Recent Linux on the iPaq (Kernel v4.6 (OE kernel 4.4) 2016-05-02)

This documents my attempt at booting the iPAQ 3630 using a recent Linux v4.x kernel. This machine has not seen a lot of love recently. This documents my attempt at booting it using a recent Linux v4.x kernel. It has a SA1100 StrongARM CPU and that is an exotic system that I need to get familiar with.

Get a boot loader onto the iPAQ

This was a huge obstacle for me, and once you've managed to do this you can erase all the httpd, pppd, opening of firewall etc settings you have to go through to get the boot loader onto the iPAQ. The boot loader is named ARM Bootloader and was developed by Compaq as part of a Linux attempt I think.

First install prerequisites, this is Fedora-based:

yum install -y ppp httpd ftp

Set up this script in /etc/ppp/peers/pocketpc which is close to the iPAQ Linux FAQ version, just that I use the network instead of the network:

connect "/usr/sbin/chat 'ATZ\r' OK 'AT' OK 'AT' OK 'AT' OK 'AT' OK 'AT' OK 'AT' OK 'AT' OK 'AT' OK 'ATDT' CONNECT"
asyncmap 0

I also set up an alias in /etc/hosts like this: ipaq ipaq.localdomain but it is not necessary, you can use the IP-number to do FTP to the device.

On the iPAQ: Start/Programs/Connections/Go to modem settings/New Connection, select "Hayes Compatible on COM1:", 115200 baud, Advanced, No HW flow control, 8N1, Bring up terminal and manually enter commands, Next, remove numbers just "0" as phone number, Finish, OK: "My Connection" should appear in the "Connections" folder, OK again. Select the connection, hit connect.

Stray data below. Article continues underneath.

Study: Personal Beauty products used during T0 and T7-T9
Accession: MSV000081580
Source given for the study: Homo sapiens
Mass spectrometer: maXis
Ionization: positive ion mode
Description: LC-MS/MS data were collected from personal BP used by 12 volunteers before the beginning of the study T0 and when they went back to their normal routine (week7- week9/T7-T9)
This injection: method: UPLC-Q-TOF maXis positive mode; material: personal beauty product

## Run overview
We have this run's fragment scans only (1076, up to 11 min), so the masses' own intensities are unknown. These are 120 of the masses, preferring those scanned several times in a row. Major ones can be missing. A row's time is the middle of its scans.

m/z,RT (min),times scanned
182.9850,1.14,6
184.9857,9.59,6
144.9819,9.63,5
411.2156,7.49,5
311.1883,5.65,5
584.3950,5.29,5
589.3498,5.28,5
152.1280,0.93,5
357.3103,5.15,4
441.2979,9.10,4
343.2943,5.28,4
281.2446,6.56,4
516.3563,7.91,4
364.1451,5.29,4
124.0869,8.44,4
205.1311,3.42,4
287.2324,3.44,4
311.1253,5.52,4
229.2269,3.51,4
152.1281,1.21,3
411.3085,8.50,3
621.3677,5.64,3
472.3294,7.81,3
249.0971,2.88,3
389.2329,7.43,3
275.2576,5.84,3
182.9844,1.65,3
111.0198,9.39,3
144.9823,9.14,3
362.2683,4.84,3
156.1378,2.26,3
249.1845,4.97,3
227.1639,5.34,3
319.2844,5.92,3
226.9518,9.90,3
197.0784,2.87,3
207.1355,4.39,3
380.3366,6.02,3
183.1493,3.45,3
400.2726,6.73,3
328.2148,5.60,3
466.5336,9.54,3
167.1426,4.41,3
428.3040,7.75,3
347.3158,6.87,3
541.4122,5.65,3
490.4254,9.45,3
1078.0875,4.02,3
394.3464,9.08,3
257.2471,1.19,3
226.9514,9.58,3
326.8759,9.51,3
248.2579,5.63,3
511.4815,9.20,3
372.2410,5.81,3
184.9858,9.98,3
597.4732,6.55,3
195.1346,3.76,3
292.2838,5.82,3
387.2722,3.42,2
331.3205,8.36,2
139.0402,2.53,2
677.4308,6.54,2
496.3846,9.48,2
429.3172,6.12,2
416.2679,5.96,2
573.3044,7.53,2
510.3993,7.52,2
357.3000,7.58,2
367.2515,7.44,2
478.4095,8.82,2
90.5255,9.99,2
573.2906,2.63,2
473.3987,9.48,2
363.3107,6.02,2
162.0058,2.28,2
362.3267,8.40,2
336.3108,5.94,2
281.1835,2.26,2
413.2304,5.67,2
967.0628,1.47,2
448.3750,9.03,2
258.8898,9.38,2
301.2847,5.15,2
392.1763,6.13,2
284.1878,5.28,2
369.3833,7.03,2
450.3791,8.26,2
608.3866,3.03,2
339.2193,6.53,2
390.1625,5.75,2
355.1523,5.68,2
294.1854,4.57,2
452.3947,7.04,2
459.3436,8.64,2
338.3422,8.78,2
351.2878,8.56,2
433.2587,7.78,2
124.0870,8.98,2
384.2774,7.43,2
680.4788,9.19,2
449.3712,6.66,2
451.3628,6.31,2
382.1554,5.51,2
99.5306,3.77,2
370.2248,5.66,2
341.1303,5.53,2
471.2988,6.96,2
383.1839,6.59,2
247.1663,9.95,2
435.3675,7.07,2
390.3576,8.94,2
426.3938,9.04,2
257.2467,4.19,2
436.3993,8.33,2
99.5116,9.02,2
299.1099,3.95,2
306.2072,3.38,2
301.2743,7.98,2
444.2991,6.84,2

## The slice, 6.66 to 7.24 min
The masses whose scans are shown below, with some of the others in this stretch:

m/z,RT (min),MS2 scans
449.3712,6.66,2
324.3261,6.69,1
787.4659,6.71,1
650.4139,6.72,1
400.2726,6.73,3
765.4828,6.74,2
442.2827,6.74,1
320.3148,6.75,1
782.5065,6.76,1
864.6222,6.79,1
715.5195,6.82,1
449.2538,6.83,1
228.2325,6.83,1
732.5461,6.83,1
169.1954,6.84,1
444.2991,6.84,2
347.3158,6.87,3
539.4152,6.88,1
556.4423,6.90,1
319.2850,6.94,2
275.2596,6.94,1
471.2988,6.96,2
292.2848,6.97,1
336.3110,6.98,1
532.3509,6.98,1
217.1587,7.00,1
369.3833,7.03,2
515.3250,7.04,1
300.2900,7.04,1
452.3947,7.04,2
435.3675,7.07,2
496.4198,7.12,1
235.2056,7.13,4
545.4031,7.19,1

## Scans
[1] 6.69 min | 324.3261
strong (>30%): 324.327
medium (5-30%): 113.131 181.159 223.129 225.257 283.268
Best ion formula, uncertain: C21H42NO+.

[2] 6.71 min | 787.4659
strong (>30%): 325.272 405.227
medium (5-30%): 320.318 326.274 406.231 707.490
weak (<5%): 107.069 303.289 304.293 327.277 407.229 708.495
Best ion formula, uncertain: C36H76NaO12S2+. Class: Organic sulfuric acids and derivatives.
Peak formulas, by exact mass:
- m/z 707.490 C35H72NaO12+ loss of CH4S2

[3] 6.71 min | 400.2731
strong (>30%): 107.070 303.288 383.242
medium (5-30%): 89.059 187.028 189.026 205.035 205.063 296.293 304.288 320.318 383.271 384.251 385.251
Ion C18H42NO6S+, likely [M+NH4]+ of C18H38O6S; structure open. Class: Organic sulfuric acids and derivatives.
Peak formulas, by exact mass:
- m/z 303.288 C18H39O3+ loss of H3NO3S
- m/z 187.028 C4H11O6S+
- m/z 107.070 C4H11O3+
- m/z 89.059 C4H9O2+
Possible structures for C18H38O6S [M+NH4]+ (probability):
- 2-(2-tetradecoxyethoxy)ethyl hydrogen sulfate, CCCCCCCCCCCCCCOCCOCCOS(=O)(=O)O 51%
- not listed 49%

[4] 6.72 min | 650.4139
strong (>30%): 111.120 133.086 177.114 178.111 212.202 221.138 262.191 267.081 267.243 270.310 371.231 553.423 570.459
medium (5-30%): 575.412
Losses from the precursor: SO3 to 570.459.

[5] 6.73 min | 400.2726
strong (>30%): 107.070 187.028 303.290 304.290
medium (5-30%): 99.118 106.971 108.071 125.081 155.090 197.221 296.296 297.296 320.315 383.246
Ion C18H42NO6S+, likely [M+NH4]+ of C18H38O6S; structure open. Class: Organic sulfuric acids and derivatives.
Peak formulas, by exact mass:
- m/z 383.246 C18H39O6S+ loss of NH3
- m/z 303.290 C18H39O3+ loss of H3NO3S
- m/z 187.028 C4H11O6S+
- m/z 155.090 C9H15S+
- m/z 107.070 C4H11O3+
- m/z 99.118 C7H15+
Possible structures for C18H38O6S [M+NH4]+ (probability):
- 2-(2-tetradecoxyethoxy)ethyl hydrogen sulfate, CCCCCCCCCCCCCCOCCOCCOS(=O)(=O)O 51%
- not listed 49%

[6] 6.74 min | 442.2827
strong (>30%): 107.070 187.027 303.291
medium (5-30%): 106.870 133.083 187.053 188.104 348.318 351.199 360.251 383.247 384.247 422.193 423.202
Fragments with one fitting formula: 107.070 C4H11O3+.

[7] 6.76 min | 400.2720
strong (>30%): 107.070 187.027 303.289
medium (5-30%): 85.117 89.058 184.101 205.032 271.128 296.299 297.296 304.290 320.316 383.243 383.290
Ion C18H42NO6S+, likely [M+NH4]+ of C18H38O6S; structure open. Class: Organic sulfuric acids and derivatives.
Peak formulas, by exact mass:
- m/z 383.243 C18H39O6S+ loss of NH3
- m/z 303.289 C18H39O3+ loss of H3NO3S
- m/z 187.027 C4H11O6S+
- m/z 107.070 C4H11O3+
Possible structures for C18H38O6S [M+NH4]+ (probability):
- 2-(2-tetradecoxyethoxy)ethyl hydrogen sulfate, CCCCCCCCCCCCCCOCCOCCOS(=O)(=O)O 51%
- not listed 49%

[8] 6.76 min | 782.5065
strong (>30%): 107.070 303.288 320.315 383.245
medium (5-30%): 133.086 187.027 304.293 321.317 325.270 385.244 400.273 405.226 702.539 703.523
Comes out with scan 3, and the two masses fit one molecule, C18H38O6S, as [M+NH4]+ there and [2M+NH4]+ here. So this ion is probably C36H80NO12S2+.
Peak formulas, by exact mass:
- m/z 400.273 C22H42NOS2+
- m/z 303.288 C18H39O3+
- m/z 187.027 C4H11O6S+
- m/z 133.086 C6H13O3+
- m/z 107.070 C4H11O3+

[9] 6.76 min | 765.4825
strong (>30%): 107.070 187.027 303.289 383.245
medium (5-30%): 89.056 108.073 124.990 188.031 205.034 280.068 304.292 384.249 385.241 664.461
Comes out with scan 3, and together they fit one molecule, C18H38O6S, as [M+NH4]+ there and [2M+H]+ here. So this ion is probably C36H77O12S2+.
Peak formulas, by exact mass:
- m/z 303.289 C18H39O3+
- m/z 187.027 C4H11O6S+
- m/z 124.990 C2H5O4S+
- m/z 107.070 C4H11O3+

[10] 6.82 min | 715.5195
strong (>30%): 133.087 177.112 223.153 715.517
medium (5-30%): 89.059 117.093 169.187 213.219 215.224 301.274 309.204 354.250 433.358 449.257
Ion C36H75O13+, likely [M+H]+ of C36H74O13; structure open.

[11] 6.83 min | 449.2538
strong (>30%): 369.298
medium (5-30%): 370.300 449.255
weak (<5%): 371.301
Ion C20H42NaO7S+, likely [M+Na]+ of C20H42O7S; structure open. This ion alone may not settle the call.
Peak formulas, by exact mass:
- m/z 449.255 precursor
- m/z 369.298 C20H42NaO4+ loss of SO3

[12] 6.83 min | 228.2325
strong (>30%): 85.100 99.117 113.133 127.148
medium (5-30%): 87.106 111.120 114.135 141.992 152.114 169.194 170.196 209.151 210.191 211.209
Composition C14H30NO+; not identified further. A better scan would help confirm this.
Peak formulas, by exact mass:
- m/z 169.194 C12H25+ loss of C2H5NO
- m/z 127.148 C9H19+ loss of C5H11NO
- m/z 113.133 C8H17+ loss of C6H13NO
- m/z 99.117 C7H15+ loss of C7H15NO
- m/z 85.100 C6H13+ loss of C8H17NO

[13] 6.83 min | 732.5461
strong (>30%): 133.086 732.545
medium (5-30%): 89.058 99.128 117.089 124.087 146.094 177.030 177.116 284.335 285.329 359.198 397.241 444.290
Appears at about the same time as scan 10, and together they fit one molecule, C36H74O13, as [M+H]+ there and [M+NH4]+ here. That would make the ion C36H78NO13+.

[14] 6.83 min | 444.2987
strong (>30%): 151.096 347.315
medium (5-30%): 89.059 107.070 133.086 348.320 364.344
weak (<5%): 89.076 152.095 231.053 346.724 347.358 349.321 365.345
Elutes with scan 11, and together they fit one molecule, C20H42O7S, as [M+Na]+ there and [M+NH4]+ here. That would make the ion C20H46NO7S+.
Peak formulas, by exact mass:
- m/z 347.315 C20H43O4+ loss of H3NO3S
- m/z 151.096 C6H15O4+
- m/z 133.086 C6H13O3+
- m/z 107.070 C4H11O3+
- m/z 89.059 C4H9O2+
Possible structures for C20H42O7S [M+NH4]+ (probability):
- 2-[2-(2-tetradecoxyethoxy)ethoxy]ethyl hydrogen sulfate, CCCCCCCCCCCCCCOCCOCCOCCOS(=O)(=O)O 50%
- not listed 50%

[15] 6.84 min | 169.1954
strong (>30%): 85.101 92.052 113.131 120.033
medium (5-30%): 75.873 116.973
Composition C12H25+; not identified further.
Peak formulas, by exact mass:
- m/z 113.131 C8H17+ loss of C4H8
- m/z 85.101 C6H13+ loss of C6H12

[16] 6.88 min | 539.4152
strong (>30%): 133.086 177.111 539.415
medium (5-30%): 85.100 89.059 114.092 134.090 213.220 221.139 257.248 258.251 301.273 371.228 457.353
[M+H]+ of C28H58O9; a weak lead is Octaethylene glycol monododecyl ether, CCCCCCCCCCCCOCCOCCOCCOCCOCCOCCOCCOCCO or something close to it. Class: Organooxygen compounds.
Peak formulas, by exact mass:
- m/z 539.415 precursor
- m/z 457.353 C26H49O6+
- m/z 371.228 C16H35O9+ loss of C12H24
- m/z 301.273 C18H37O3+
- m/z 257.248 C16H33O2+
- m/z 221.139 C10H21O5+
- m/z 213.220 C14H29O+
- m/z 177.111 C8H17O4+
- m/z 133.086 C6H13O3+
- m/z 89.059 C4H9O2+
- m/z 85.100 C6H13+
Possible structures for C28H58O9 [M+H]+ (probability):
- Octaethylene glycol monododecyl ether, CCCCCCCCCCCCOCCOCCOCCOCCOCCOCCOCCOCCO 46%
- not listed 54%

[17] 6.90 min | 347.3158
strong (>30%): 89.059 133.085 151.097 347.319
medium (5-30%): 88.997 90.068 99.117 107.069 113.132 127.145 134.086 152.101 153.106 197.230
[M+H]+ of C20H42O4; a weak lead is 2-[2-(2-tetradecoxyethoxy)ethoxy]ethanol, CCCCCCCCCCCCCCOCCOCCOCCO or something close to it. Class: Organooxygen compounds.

On the host, as root, type: /usr/sbin/pppd call pocketpc it is a bit counter-intuitive as you're not calling out to the Pocket PC, it's the pocket PC calling to you. And you respond, as if you were a modem. The terminal comes up on the iPAQ, I clicked the keyboard icon and manually entered the modem connection commands: ATZ AT AT AT AT AT AT AT AT ATDT and then it connected, clicked OK. Connection is up. You can probably modify the script above so it does not need so any "AT":s. You're just talking to that chat script.

Set up httpd (Apache) put ftpsrv.exe in the root folder, click and access it from the Internet Explorer on the iPAQ.

You may have a problem with Firewall and HTTPD at this point: run firewall-config as root, enable httpd service to be publically accessible.

Once the ftpsrv.exe is on the iPAQ, run it. Nothing will happen, as it is a pure internet service.

Access it from your host: ftp it should either work, or you get a new problem with Firewall and FTP: run firewall-config as root, enable the ftp service to be publically accessible. Once the connection comes up log in as root with no password, then:

put bootldr-sa-2.21.12.bin
put BootBlaster_1.19.exe

Then you can run BootBlaster to back up WindowsCE (if you want to keep it...) then write the Linux boot loader and reflash according to the iPAQ FAQ.

Once the boot loader is in place you can get it into gear by hitting the lower left key (with some calendaring icon) when powering on the device to get a serial console. It will say something like boot> and from there you can reflash the device with the supplied 2.4 bootstrap image (familiar Linux v0.8.2 from 2005, the newest version I could find) so you get a command line Linux version on the device. It is done like this simply:

boot> load root